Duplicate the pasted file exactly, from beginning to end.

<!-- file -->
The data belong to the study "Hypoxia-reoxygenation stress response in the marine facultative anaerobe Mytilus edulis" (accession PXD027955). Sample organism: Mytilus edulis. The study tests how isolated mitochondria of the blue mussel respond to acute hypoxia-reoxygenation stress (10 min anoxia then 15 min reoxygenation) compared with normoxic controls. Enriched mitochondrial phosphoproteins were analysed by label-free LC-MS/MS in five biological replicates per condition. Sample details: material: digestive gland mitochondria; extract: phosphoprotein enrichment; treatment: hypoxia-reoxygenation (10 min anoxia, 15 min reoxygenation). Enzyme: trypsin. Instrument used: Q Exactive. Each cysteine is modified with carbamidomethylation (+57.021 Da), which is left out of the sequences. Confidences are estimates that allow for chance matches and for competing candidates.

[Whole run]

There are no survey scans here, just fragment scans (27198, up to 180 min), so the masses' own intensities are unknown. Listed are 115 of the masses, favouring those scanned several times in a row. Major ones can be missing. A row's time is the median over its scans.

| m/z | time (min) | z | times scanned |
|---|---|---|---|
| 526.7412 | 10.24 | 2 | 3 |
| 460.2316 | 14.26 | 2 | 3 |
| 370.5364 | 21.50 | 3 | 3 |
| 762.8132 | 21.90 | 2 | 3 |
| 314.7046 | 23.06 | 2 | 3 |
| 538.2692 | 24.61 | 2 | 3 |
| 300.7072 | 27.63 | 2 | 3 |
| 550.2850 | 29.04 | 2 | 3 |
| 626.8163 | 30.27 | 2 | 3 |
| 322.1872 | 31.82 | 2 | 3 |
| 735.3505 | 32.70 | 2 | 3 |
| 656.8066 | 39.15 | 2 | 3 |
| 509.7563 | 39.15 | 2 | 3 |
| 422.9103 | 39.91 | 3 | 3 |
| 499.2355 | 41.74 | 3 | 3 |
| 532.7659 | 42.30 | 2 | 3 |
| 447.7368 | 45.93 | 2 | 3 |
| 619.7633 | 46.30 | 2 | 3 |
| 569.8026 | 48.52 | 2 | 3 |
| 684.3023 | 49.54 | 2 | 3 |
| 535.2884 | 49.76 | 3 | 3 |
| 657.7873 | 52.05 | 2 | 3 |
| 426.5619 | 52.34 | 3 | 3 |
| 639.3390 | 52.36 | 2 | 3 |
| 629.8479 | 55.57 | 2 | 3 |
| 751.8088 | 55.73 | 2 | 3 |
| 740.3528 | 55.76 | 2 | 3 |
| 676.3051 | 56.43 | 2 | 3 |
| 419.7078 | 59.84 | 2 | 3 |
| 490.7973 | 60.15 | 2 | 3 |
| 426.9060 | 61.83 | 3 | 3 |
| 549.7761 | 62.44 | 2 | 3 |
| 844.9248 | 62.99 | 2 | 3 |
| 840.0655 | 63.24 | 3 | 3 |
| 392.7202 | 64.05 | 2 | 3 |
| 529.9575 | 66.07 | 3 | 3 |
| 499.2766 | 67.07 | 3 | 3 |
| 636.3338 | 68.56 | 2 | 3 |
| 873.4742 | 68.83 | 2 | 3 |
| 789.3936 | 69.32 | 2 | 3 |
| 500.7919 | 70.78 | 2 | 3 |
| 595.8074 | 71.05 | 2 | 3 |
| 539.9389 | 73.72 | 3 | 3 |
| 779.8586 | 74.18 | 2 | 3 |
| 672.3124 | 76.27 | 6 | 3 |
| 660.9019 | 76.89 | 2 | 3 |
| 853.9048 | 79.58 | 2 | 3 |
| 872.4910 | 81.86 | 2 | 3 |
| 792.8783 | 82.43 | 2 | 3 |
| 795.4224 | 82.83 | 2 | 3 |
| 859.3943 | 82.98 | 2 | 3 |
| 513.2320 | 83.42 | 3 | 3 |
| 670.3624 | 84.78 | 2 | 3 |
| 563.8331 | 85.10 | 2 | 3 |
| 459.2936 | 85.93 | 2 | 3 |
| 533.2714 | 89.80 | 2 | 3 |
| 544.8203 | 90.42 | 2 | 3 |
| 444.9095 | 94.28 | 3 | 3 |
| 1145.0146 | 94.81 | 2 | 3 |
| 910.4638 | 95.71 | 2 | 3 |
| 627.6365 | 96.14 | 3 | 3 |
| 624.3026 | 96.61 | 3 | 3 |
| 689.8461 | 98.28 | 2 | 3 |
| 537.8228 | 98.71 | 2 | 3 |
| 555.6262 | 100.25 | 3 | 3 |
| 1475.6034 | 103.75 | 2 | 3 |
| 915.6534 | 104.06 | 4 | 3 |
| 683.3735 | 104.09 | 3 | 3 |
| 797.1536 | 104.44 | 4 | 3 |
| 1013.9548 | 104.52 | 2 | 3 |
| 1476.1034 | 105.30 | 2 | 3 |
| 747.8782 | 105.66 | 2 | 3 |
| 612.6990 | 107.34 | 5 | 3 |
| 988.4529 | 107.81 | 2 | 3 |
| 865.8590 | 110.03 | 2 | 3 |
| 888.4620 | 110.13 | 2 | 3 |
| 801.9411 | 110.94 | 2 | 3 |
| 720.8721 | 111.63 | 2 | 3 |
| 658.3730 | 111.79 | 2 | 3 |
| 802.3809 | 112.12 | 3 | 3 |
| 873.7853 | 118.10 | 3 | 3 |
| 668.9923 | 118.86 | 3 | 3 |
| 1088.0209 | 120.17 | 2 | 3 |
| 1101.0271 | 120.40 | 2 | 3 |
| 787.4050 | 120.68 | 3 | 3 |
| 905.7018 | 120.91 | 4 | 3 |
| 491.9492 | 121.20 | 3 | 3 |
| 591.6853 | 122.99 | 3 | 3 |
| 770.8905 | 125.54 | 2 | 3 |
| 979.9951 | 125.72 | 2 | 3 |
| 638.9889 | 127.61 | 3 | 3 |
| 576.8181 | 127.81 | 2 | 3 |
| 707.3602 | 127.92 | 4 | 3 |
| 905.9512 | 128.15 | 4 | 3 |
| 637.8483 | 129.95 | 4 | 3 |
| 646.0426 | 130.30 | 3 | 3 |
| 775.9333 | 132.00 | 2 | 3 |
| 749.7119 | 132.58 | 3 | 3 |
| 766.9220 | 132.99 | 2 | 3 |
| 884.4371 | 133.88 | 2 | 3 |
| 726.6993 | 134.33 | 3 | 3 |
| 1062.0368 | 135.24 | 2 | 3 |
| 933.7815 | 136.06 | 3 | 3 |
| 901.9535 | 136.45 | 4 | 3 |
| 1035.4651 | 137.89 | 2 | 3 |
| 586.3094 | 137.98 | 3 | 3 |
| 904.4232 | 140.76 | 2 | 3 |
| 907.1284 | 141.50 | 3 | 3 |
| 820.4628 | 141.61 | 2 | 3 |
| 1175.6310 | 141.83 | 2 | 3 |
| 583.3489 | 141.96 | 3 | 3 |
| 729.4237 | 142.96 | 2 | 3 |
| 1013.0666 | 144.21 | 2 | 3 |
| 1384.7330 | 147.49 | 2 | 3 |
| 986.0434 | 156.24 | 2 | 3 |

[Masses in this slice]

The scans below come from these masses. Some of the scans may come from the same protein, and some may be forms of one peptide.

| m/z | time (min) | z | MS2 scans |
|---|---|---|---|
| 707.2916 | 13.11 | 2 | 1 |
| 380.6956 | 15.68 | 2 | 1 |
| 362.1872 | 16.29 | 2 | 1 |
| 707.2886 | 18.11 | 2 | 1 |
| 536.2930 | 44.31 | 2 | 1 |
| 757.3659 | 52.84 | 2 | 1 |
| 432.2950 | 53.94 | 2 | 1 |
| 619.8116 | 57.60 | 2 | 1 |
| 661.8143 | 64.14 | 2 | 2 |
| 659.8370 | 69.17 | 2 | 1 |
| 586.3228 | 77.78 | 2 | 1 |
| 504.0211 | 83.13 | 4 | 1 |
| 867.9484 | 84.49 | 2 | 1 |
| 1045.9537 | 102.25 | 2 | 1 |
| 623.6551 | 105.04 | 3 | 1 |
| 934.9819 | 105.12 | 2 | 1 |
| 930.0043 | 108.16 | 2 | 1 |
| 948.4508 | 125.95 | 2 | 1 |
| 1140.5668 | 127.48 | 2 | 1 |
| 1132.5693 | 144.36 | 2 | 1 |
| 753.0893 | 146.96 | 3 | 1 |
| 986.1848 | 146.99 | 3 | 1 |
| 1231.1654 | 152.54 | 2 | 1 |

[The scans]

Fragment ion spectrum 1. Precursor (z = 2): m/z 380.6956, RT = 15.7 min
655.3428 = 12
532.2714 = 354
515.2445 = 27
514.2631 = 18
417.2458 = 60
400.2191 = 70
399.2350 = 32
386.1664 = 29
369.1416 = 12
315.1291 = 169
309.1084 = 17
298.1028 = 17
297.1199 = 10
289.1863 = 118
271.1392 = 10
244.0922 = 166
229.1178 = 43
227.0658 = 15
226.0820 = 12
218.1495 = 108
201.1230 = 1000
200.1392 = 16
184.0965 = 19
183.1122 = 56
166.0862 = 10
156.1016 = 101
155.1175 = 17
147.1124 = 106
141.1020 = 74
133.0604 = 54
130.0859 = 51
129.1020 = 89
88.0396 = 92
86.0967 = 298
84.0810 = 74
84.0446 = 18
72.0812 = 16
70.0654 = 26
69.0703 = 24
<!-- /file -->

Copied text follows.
The data belong to the study "Hypoxia-reoxygenation stress response in the marine facultative anaerobe Mytilus edulis" (accession PXD027955). Sample organism: Mytilus edulis. The study tests how isolated mitochondria of the blue mussel respond to acute hypoxia-reoxygenation stress (10 min anoxia then 15 min reoxygenation) compared with normoxic controls. Enriched mitochondrial phosphoproteins were analysed by label-free LC-MS/MS in five biological replicates per condition. Sample details: material: digestive gland mitochondria; extract: phosphoprotein enrichment; treatment: hypoxia-reoxygenation (10 min anoxia, 15 min reoxygenation). Enzyme: trypsin. Instrument used: Q Exactive. Each cysteine is modified with carbamidomethylation (+57.021 Da), which is left out of the sequences. Confidences are estimates that allow for chance matches and for competing candidates.

[Whole run]

There are no survey scans here, just fragment scans (27198, up to 180 min), so the masses' own intensities are unknown. Listed are 115 of the masses, favouring those scanned several times in a row. Major ones can be missing. A row's time is the median over its scans.

| m/z | time (min) | z | times scanned |
|---|---|---|---|
| 526.7412 | 10.24 | 2 | 3 |
| 460.2316 | 14.26 | 2 | 3 |
| 370.5364 | 21.50 | 3 | 3 |
| 762.8132 | 21.90 | 2 | 3 |
| 314.7046 | 23.06 | 2 | 3 |
| 538.2692 | 24.61 | 2 | 3 |
| 300.7072 | 27.63 | 2 | 3 |
| 550.2850 | 29.04 | 2 | 3 |
| 626.8163 | 30.27 | 2 | 3 |
| 322.1872 | 31.82 | 2 | 3 |
| 735.3505 | 32.70 | 2 | 3 |
| 656.8066 | 39.15 | 2 | 3 |
| 509.7563 | 39.15 | 2 | 3 |
| 422.9103 | 39.91 | 3 | 3 |
| 499.2355 | 41.74 | 3 | 3 |
| 532.7659 | 42.30 | 2 | 3 |
| 447.7368 | 45.93 | 2 | 3 |
| 619.7633 | 46.30 | 2 | 3 |
| 569.8026 | 48.52 | 2 | 3 |
| 684.3023 | 49.54 | 2 | 3 |
| 535.2884 | 49.76 | 3 | 3 |
| 657.7873 | 52.05 | 2 | 3 |
| 426.5619 | 52.34 | 3 | 3 |
| 639.3390 | 52.36 | 2 | 3 |
| 629.8479 | 55.57 | 2 | 3 |
| 751.8088 | 55.73 | 2 | 3 |
| 740.3528 | 55.76 | 2 | 3 |
| 676.3051 | 56.43 | 2 | 3 |
| 419.7078 | 59.84 | 2 | 3 |
| 490.7973 | 60.15 | 2 | 3 |
| 426.9060 | 61.83 | 3 | 3 |
| 549.7761 | 62.44 | 2 | 3 |
| 844.9248 | 62.99 | 2 | 3 |
| 840.0655 | 63.24 | 3 | 3 |
| 392.7202 | 64.05 | 2 | 3 |
| 529.9575 | 66.07 | 3 | 3 |
| 499.2766 | 67.07 | 3 | 3 |
| 636.3338 | 68.56 | 2 | 3 |
| 873.4742 | 68.83 | 2 | 3 |
| 789.3936 | 69.32 | 2 | 3 |
| 500.7919 | 70.78 | 2 | 3 |
| 595.8074 | 71.05 | 2 | 3 |
| 539.9389 | 73.72 | 3 | 3 |
| 779.8586 | 74.18 | 2 | 3 |
| 672.3124 | 76.27 | 6 | 3 |
| 660.9019 | 76.89 | 2 | 3 |
| 853.9048 | 79.58 | 2 | 3 |
| 872.4910 | 81.86 | 2 | 3 |
| 792.8783 | 82.43 | 2 | 3 |
| 795.4224 | 82.83 | 2 | 3 |
| 859.3943 | 82.98 | 2 | 3 |
| 513.2320 | 83.42 | 3 | 3 |
| 670.3624 | 84.78 | 2 | 3 |
| 563.8331 | 85.10 | 2 | 3 |
| 459.2936 | 85.93 | 2 | 3 |
| 533.2714 | 89.80 | 2 | 3 |
| 544.8203 | 90.42 | 2 | 3 |
| 444.9095 | 94.28 | 3 | 3 |
| 1145.0146 | 94.81 | 2 | 3 |
| 910.4638 | 95.71 | 2 | 3 |
| 627.6365 | 96.14 | 3 | 3 |
| 624.3026 | 96.61 | 3 | 3 |
| 689.8461 | 98.28 | 2 | 3 |
| 537.8228 | 98.71 | 2 | 3 |
| 555.6262 | 100.25 | 3 | 3 |
| 1475.6034 | 103.75 | 2 | 3 |
| 915.6534 | 104.06 | 4 | 3 |
| 683.3735 | 104.09 | 3 | 3 |
| 797.1536 | 104.44 | 4 | 3 |
| 1013.9548 | 104.52 | 2 | 3 |
| 1476.1034 | 105.30 | 2 | 3 |
| 747.8782 | 105.66 | 2 | 3 |
| 612.6990 | 107.34 | 5 | 3 |
| 988.4529 | 107.81 | 2 | 3 |
| 865.8590 | 110.03 | 2 | 3 |
| 888.4620 | 110.13 | 2 | 3 |
| 801.9411 | 110.94 | 2 | 3 |
| 720.8721 | 111.63 | 2 | 3 |
| 658.3730 | 111.79 | 2 | 3 |
| 802.3809 | 112.12 | 3 | 3 |
| 873.7853 | 118.10 | 3 | 3 |
| 668.9923 | 118.86 | 3 | 3 |
| 1088.0209 | 120.17 | 2 | 3 |
| 1101.0271 | 120.40 | 2 | 3 |
| 787.4050 | 120.68 | 3 | 3 |
| 905.7018 | 120.91 | 4 | 3 |
| 491.9492 | 121.20 | 3 | 3 |
| 591.6853 | 122.99 | 3 | 3 |
| 770.8905 | 125.54 | 2 | 3 |
| 979.9951 | 125.72 | 2 | 3 |
| 638.9889 | 127.61 | 3 | 3 |
| 576.8181 | 127.81 | 2 | 3 |
| 707.3602 | 127.92 | 4 | 3 |
| 905.9512 | 128.15 | 4 | 3 |
| 637.8483 | 129.95 | 4 | 3 |
| 646.0426 | 130.30 | 3 | 3 |
| 775.9333 | 132.00 | 2 | 3 |
| 749.7119 | 132.58 | 3 | 3 |
| 766.9220 | 132.99 | 2 | 3 |
| 884.4371 | 133.88 | 2 | 3 |
| 726.6993 | 134.33 | 3 | 3 |
| 1062.0368 | 135.24 | 2 | 3 |
| 933.7815 | 136.06 | 3 | 3 |
| 901.9535 | 136.45 | 4 | 3 |
| 1035.4651 | 137.89 | 2 | 3 |
| 586.3094 | 137.98 | 3 | 3 |
| 904.4232 | 140.76 | 2 | 3 |
| 907.1284 | 141.50 | 3 | 3 |
| 820.4628 | 141.61 | 2 | 3 |
| 1175.6310 | 141.83 | 2 | 3 |
| 583.3489 | 141.96 | 3 | 3 |
| 729.4237 | 142.96 | 2 | 3 |
| 1013.0666 | 144.21 | 2 | 3 |
| 1384.7330 | 147.49 | 2 | 3 |
| 986.0434 | 156.24 | 2 | 3 |

[Masses in this slice]

The scans below come from these masses. Some of the scans may come from the same protein, and some may be forms of one peptide.

| m/z | time (min) | z | MS2 scans |
|---|---|---|---|
| 707.2916 | 13.11 | 2 | 1 |
| 380.6956 | 15.68 | 2 | 1 |
| 362.1872 | 16.29 | 2 | 1 |
| 707.2886 | 18.11 | 2 | 1 |
| 536.2930 | 44.31 | 2 | 1 |
| 757.3659 | 52.84 | 2 | 1 |
| 432.2950 | 53.94 | 2 | 1 |
| 619.8116 | 57.60 | 2 | 1 |
| 661.8143 | 64.14 | 2 | 2 |
| 659.8370 | 69.17 | 2 | 1 |
| 586.3228 | 77.78 | 2 | 1 |
| 504.0211 | 83.13 | 4 | 1 |
| 867.9484 | 84.49 | 2 | 1 |
| 1045.9537 | 102.25 | 2 | 1 |
| 623.6551 | 105.04 | 3 | 1 |
| 934.9819 | 105.12 | 2 | 1 |
| 930.0043 | 108.16 | 2 | 1 |
| 948.4508 | 125.95 | 2 | 1 |
| 1140.5668 | 127.48 | 2 | 1 |
| 1132.5693 | 144.36 | 2 | 1 |
| 753.0893 | 146.96 | 3 | 1 |
| 986.1848 | 146.99 | 3 | 1 |
| 1231.1654 | 152.54 | 2 | 1 |

[The scans]

Fragment ion spectrum 1. Precursor (z = 2): m/z 380.6956, RT = 15.7 min
655.3428 = 12
532.2714 = 354
515.2445 = 27
514.2631 = 18
417.2458 = 60
400.2191 = 70
399.2350 = 32
386.1664 = 29
369.1416 = 12
315.1291 = 169
309.1084 = 17
298.1028 = 17
297.1199 = 10
289.1863 = 118
271.1392 = 10
244.0922 = 166
229.1178 = 43
227.0658 = 15
226.0820 = 12
218.1495 = 108
201.1230 = 1000
200.1392 = 16
184.0965 = 19
183.1122 = 56
166.0862 = 10
156.1016 = 101
155.1175 = 17
147.1124 = 106
141.1020 = 74
133.0604 = 54
130.0859 = 51
129.1020 = 89
88.0396 = 92
86.0967 = 298
84.0810 = 74
84.0446 = 18
72.0812 = 16
70.0654 = 26
69.0703 = 24